Exclusive interview of Yannick Agnel, twice swimming Olympic champion (200m freestyle and 4x100m freestyle) aux London JO in 2012, former partner of Nabaiji and today sports manager at MCES, E-Sport academy.
In 2018, CIO met Gamers at Lausanne, Switzerland, concerning the e-sport and Olympic games, what do you think about it?
It is a good idea to be able to think about the Olympic Games, as e-sport can benefit from the expertise of the Olympic Games movement and the Olympic Games can benefit from the energy of the e-sport movement. it could be good for CIO as the average age of the TV audience of the Olympic games in France, is around 50 years. We have to find a way to make the TV audience younger. Maybe bringing E-sport to the Olympic Games, or creating a special competition with the Olympic Games, E-Olympiques Games, and Paralympic Games. This could be a good idea.
The dynamic went from pleasure to competition in video games?
E-sport has always existed. Video games are « e-sport ». Like the very first video game « Pong ». What is « Pong »? Tennis, so it is a sport, with interaction, competition, etc. There are lots of E-sport video games on the market, as creators and editors have understood people needed that kind of product to attract a young audience and unite their customers. It is a way to have emotions and thrill someone’s passion like in traditional sport.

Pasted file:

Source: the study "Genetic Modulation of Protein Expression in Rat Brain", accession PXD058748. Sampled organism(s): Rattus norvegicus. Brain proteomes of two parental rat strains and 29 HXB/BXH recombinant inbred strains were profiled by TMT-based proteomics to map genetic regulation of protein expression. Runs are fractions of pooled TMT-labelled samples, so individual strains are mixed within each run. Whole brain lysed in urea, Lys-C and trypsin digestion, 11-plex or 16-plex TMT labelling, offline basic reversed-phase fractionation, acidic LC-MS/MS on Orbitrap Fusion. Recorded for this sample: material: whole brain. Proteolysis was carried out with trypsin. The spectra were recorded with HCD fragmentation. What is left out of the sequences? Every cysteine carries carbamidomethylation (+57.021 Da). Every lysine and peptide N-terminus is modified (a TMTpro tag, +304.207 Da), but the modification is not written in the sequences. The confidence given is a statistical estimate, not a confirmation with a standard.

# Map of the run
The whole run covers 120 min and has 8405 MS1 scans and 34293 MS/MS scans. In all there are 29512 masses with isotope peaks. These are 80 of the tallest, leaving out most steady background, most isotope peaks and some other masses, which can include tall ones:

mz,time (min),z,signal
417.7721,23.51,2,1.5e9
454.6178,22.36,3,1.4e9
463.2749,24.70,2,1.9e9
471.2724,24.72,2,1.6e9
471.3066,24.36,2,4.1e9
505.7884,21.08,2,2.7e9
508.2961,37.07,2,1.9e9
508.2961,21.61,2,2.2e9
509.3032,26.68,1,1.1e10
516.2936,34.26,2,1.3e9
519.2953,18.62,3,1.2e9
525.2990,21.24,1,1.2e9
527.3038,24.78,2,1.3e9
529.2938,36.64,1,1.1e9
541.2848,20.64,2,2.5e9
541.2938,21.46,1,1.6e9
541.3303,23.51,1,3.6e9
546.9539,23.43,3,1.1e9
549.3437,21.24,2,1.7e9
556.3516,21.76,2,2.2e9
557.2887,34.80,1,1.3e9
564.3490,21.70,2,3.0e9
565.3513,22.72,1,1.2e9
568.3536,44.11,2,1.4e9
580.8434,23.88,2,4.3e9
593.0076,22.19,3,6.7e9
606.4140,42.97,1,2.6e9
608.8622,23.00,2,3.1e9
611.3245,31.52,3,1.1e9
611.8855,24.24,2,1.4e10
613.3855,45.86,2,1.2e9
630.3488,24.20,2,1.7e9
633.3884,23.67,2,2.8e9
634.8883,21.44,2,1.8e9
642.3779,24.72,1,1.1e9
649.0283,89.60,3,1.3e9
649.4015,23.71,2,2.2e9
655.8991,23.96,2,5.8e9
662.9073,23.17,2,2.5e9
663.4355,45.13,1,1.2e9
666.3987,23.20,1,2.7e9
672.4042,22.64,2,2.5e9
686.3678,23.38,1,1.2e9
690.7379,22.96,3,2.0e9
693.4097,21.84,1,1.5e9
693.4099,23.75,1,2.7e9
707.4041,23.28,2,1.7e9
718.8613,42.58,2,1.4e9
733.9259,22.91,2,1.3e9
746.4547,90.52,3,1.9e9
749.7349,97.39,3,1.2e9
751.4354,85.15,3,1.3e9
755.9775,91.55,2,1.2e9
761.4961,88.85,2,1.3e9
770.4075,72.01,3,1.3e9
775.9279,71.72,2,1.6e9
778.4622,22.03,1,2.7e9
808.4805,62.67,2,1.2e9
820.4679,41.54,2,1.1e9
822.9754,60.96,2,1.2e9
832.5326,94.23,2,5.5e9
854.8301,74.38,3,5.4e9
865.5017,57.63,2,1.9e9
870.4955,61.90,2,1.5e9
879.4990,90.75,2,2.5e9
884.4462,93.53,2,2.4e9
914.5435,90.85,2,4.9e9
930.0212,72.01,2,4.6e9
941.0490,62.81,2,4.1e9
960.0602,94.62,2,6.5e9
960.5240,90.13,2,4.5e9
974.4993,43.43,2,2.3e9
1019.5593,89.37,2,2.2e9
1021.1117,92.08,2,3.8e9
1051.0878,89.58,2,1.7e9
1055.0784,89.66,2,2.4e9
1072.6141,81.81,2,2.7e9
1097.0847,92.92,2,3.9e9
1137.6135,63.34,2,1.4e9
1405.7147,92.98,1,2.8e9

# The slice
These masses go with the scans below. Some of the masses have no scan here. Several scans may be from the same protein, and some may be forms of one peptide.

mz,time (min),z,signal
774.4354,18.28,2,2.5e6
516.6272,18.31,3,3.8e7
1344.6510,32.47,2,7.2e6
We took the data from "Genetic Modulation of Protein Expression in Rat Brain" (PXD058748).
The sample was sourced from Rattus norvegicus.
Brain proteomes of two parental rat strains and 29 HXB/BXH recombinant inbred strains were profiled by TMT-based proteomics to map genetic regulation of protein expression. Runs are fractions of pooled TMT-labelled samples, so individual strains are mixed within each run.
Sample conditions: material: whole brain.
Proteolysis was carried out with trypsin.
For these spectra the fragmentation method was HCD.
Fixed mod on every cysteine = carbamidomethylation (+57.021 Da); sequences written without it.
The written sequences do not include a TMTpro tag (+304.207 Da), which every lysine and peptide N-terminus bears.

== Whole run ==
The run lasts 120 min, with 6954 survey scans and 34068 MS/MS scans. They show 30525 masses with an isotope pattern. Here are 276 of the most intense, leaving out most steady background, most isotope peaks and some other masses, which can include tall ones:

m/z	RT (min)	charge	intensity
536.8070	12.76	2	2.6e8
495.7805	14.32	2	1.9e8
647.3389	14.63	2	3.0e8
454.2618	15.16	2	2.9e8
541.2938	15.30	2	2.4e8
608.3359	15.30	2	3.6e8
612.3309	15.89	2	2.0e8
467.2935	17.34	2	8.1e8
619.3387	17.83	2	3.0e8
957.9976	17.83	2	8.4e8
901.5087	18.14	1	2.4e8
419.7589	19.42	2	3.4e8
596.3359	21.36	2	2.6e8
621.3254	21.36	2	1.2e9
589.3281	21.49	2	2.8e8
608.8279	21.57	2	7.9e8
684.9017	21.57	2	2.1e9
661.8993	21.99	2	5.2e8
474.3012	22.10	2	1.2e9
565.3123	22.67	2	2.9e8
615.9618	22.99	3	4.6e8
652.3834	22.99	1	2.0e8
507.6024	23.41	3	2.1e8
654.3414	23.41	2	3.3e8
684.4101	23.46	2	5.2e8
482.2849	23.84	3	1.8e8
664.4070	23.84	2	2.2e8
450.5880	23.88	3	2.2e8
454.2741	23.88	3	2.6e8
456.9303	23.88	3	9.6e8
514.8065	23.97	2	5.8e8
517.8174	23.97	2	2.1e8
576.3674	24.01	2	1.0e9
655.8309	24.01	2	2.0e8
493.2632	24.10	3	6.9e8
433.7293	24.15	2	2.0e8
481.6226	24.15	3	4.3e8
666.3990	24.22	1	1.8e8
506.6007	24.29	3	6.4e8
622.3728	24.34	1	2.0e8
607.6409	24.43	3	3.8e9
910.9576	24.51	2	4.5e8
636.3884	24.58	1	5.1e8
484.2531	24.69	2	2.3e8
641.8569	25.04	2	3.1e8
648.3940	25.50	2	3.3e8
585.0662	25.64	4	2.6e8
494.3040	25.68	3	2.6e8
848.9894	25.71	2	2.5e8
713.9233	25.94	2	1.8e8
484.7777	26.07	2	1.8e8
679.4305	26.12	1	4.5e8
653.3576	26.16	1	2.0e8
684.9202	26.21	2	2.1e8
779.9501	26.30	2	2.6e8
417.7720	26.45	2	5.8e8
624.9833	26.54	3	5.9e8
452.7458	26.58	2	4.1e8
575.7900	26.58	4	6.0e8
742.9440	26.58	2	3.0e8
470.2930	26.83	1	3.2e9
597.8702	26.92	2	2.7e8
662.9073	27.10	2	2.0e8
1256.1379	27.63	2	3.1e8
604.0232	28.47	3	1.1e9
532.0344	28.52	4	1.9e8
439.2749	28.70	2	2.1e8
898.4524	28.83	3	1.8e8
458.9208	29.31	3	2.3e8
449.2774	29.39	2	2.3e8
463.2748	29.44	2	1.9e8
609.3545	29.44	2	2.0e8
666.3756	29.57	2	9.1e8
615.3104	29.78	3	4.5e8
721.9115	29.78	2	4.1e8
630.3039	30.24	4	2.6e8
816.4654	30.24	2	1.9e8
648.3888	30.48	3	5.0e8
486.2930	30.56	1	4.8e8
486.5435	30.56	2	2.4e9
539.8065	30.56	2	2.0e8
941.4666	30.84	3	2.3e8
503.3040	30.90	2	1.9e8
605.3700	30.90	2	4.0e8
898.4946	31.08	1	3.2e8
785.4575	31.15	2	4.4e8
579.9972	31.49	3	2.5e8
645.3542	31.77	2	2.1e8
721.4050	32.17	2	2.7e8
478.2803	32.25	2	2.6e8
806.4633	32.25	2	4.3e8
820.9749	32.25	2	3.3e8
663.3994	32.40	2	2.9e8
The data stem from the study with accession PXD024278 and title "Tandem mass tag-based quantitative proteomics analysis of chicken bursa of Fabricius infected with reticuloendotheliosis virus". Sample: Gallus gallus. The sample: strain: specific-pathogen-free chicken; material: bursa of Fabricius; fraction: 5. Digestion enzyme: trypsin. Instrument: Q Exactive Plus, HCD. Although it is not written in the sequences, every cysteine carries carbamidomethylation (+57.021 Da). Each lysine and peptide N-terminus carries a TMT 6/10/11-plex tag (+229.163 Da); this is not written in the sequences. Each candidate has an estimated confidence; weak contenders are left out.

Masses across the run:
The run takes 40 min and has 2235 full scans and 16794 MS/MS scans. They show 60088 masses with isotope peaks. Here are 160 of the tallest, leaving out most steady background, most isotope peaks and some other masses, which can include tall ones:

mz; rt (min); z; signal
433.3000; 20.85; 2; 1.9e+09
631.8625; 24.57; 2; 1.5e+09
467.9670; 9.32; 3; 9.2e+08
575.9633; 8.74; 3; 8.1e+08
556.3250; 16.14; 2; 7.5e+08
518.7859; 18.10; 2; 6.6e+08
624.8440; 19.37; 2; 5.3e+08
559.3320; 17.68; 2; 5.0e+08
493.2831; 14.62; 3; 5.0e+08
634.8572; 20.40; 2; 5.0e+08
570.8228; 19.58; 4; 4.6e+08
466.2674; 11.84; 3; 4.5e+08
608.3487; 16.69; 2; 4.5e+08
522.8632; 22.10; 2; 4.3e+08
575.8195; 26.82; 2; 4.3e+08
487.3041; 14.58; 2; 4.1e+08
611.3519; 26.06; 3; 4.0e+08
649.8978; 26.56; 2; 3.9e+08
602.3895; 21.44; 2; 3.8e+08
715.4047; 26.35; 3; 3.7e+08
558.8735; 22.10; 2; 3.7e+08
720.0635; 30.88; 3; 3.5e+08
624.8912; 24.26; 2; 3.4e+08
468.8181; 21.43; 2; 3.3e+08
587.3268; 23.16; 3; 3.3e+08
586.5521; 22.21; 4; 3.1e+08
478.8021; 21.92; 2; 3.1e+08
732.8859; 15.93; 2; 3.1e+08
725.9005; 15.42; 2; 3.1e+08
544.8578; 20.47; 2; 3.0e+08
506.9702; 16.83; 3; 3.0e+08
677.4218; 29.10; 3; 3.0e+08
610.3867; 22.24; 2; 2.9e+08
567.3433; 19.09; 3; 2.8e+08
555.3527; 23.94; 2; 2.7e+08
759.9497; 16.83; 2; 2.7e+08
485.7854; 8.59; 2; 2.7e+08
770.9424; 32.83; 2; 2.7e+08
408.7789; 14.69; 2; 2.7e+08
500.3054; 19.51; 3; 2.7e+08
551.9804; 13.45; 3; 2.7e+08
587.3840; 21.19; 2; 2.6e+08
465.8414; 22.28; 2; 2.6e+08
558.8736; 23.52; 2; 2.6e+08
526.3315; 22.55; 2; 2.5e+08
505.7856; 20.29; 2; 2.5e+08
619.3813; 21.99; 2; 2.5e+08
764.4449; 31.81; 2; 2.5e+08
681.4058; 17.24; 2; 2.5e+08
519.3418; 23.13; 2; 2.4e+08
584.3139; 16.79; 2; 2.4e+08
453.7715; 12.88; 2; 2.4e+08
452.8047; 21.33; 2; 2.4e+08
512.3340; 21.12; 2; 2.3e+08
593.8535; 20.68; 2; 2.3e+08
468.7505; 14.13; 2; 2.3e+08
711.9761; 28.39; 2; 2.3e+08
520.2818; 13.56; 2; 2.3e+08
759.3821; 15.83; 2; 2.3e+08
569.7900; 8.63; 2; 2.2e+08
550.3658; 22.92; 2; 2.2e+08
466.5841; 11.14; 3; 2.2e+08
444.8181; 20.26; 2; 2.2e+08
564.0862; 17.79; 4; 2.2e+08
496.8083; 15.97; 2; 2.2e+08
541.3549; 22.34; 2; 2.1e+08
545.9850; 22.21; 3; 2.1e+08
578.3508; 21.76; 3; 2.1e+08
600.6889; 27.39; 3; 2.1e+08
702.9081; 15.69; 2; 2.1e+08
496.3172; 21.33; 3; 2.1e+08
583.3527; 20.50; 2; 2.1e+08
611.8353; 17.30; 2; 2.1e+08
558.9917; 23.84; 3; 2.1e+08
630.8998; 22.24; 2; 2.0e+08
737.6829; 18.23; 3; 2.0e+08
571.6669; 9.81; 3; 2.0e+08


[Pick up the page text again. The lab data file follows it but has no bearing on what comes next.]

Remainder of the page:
As an Olympic games winner, can you talk about the difference between professional gamers of e-sport and non-professional ones?
The general public doesn’t know much about it, people don’t make the difference between a pro and a non- pro e-sport gamer. We talk about having a gift for the game. Some gamers are very gifted, quicker, more accurate, with better reflexes who practises 6 to 7 hours a day like athletes in traditional sports.
Your vision is the same one considering sport and e-sport: the same training sessions ( physical, mental, nutritional) and with a double e-sport studies project .
E-sport in the future is to associate sport and e-sport, that is what we aim for at MCES. There are 5 million occasional gamers in France, 3 million are interested in the video games competition. It is nearly the same number as the number of soccer players registered at the soccer Federation. What do we do with those people? Do we find solutions for them? A structure? An organization? Help them to have a chance to live their passion as long as possible? At MCES, we have decided to get a move on and help those gamers to live their passion.
Cowpat, potato pie,
and solar panels:
when a soccer club